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New Straits Times - - News / Finding solutions -

State Com­mer­cial Crime In­ves­ti­ga­tion De­part­ment (CCID) Chief Su­per­in­ten­dent Lee Ewe Kiang said the de­part­ment worked with the Ipoh City Coun­cil Li­cens­ing and En­force­ment De­part­ment re­cently to re­move 1,200 loan shark ad­ver­tise­ments in ar­eas such as Je­la­pang, Meru, Am­pang and Tam­bun.

“This op­er­a­tion was car­ried out af­ter we re­ceived many com­plaints from the pub­lic,” he said.

“The re­moval took two hours, but no ar­rests were made. We re­moved 350 ad­ver­tise­ments in Je­la­pang and Meru, and 850 in Tam­bun and Am­pang Baru,” he said, adding that the case was be­ing in­ves­ti­gated un­der Sec­tion 29AA of the Moneylen­der Act 1951.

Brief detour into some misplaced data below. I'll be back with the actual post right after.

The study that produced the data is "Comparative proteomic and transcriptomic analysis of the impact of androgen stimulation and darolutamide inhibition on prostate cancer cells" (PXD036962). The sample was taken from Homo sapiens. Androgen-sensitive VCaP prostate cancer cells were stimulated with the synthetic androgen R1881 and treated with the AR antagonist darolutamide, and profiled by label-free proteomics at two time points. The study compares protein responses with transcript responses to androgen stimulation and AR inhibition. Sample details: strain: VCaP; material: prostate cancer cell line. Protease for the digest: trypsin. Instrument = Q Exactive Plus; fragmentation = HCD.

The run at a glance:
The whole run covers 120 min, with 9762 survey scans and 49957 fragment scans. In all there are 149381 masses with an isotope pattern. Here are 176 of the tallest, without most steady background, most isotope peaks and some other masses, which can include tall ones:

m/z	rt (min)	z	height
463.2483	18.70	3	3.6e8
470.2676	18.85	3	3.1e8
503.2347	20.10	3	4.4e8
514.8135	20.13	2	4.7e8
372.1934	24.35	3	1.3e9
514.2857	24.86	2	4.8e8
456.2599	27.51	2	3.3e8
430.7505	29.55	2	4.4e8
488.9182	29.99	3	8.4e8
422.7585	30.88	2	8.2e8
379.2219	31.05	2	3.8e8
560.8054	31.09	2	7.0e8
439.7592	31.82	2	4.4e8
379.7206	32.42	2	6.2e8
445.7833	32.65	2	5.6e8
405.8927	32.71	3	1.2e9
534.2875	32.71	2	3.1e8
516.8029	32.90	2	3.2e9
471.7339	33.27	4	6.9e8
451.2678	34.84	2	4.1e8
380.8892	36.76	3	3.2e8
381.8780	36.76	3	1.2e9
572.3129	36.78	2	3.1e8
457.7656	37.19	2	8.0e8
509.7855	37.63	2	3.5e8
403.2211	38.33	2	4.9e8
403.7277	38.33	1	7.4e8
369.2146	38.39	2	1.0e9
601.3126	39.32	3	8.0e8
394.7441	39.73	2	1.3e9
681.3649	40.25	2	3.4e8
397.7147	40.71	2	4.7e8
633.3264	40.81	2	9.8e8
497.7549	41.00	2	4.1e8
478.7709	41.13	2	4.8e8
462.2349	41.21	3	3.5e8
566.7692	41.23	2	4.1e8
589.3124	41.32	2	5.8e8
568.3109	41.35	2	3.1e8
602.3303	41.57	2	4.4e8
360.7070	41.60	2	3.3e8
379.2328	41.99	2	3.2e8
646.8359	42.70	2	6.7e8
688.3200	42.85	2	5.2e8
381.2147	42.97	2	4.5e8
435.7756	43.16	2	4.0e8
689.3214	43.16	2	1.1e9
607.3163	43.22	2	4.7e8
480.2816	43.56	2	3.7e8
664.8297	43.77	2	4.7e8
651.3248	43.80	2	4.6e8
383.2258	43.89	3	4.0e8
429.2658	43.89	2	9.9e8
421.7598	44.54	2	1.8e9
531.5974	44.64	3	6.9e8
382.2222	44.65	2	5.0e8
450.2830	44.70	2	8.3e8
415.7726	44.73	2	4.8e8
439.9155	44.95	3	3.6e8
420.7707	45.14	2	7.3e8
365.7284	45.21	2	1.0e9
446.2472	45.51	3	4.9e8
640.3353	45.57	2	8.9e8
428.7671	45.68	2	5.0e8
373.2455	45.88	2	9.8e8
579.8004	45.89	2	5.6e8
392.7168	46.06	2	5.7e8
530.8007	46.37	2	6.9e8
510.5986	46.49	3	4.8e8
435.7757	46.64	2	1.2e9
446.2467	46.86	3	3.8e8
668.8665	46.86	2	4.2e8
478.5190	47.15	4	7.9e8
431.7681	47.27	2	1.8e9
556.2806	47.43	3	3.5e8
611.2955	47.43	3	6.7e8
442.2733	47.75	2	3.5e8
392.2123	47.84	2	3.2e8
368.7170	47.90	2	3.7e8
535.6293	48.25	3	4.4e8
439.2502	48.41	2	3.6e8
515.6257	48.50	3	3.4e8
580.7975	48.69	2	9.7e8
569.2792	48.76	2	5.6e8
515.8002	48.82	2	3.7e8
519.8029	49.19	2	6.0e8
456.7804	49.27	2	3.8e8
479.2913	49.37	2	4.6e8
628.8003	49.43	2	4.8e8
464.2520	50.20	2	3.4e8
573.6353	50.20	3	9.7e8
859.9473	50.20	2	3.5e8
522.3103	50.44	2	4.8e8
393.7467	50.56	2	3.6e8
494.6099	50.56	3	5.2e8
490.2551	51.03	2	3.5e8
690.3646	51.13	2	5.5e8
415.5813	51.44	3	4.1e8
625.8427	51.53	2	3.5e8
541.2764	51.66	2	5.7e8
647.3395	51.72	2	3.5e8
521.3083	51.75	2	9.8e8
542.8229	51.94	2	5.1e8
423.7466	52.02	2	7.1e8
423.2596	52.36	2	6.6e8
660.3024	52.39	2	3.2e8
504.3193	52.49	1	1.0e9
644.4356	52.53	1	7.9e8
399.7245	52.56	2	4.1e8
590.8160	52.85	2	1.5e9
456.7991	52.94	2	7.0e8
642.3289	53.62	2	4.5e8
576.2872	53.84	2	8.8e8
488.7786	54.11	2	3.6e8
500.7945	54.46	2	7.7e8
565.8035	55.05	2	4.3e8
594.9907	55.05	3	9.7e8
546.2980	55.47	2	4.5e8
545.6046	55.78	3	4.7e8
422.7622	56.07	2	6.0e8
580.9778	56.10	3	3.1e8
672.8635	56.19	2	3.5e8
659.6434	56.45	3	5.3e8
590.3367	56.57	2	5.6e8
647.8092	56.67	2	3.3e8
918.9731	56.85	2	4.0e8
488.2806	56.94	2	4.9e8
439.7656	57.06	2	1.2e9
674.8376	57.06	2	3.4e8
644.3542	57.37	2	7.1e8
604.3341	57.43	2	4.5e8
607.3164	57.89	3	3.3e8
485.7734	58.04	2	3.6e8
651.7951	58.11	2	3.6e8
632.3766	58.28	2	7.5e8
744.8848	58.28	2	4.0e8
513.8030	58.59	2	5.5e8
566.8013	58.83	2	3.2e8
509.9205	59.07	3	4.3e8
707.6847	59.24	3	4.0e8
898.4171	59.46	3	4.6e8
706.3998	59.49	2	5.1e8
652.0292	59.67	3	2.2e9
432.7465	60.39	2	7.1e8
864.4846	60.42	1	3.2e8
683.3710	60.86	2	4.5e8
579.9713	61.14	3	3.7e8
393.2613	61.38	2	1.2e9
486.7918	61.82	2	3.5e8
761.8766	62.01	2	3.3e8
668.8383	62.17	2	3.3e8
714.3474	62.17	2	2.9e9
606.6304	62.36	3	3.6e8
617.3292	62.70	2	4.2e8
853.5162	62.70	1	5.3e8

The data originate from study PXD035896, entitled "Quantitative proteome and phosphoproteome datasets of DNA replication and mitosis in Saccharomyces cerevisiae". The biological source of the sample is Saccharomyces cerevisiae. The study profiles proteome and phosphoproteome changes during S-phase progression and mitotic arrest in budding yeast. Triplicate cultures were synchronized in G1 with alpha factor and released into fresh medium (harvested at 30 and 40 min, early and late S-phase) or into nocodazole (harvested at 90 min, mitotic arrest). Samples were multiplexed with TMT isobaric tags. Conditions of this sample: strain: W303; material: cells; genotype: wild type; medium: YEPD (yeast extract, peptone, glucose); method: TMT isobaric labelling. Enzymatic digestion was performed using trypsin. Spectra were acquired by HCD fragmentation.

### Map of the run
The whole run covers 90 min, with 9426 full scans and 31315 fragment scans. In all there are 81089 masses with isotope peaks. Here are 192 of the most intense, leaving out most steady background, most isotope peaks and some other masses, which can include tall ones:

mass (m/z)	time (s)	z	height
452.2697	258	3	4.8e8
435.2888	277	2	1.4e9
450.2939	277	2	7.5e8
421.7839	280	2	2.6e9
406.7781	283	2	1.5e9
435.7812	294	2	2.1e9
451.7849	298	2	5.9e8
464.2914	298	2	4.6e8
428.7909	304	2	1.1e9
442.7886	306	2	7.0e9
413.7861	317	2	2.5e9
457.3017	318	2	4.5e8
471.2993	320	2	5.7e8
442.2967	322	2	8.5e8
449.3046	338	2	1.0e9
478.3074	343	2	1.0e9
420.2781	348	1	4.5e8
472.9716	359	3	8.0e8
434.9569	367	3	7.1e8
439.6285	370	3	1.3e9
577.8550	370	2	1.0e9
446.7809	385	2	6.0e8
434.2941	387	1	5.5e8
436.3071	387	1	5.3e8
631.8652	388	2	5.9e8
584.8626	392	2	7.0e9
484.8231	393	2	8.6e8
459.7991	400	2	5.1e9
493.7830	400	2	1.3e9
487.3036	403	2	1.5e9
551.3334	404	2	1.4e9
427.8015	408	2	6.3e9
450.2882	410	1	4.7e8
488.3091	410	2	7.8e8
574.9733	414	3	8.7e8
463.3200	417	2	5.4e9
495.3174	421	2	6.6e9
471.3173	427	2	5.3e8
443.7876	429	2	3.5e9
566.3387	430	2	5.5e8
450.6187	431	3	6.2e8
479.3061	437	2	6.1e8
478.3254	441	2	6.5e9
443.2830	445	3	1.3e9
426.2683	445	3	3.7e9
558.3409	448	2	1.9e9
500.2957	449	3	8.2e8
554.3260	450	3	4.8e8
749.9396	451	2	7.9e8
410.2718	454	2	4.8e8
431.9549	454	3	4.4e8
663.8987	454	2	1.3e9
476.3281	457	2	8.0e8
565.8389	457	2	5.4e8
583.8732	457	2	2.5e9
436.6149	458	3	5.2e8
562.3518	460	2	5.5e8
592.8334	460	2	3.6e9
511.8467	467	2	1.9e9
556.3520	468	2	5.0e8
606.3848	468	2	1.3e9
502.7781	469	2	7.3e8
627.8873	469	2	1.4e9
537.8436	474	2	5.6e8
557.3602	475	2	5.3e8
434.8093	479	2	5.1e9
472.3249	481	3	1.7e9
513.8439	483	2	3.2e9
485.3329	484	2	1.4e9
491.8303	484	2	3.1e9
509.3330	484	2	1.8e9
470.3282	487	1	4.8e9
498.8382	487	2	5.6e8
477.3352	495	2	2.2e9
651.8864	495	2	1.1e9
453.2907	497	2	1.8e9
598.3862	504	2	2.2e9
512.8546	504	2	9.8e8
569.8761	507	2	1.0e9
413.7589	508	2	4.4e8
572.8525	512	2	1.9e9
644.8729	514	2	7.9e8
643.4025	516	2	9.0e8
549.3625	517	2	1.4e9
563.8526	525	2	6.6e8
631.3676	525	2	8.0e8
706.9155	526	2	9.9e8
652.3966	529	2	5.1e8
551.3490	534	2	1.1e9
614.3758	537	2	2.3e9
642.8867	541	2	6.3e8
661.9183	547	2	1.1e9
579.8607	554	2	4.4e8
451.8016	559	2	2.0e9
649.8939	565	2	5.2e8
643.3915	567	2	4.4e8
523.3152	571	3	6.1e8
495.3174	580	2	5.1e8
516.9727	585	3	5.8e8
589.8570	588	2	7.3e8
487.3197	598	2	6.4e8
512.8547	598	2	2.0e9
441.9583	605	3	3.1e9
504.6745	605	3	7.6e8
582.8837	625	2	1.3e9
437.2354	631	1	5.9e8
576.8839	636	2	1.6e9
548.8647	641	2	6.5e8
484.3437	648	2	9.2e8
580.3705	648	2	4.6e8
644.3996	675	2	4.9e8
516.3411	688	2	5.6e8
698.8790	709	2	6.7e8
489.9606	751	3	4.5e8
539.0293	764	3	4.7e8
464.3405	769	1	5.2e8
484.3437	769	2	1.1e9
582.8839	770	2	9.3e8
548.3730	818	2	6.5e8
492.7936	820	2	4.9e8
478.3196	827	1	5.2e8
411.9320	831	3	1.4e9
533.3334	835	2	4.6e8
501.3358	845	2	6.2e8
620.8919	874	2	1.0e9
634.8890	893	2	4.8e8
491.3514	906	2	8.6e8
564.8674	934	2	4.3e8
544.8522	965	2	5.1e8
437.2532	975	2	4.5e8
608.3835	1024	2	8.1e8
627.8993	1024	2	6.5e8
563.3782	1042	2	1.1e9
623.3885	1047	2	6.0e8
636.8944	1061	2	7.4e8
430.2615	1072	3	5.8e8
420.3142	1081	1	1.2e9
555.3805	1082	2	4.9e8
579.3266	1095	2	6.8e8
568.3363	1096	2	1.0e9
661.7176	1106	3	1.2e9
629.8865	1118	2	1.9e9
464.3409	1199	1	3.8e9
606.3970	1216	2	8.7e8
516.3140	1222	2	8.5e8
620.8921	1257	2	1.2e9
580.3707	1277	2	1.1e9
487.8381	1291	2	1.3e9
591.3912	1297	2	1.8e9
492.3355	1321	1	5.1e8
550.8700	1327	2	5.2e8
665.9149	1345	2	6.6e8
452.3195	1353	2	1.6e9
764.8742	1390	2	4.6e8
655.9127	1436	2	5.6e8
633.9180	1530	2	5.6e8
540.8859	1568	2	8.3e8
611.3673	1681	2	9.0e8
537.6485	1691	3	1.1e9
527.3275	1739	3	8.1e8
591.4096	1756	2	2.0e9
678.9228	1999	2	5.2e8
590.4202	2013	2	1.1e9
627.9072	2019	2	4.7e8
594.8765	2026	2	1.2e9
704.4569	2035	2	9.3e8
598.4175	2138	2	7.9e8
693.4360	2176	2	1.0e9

Lee said un­der Op Vul­ture last year, 194 il­le­gal money lend­ing cases were in­ves­ti­gated and 59 ar­rests were made.

So far, this year, he said, 59 cases had been recorded and 21 ar­rests had been made.

“Il­le­gal money lend­ing ac­tiv­i­ties will al­ways ex­ist.

“The po­lice will carry out op­er­a­tions pe­ri­od­i­cally with the lo­cal au­thor­ity,” he said.

Lee said many loan sharks were still at large be­cause many vic­tims re­fused to lodge po­lice re­ports.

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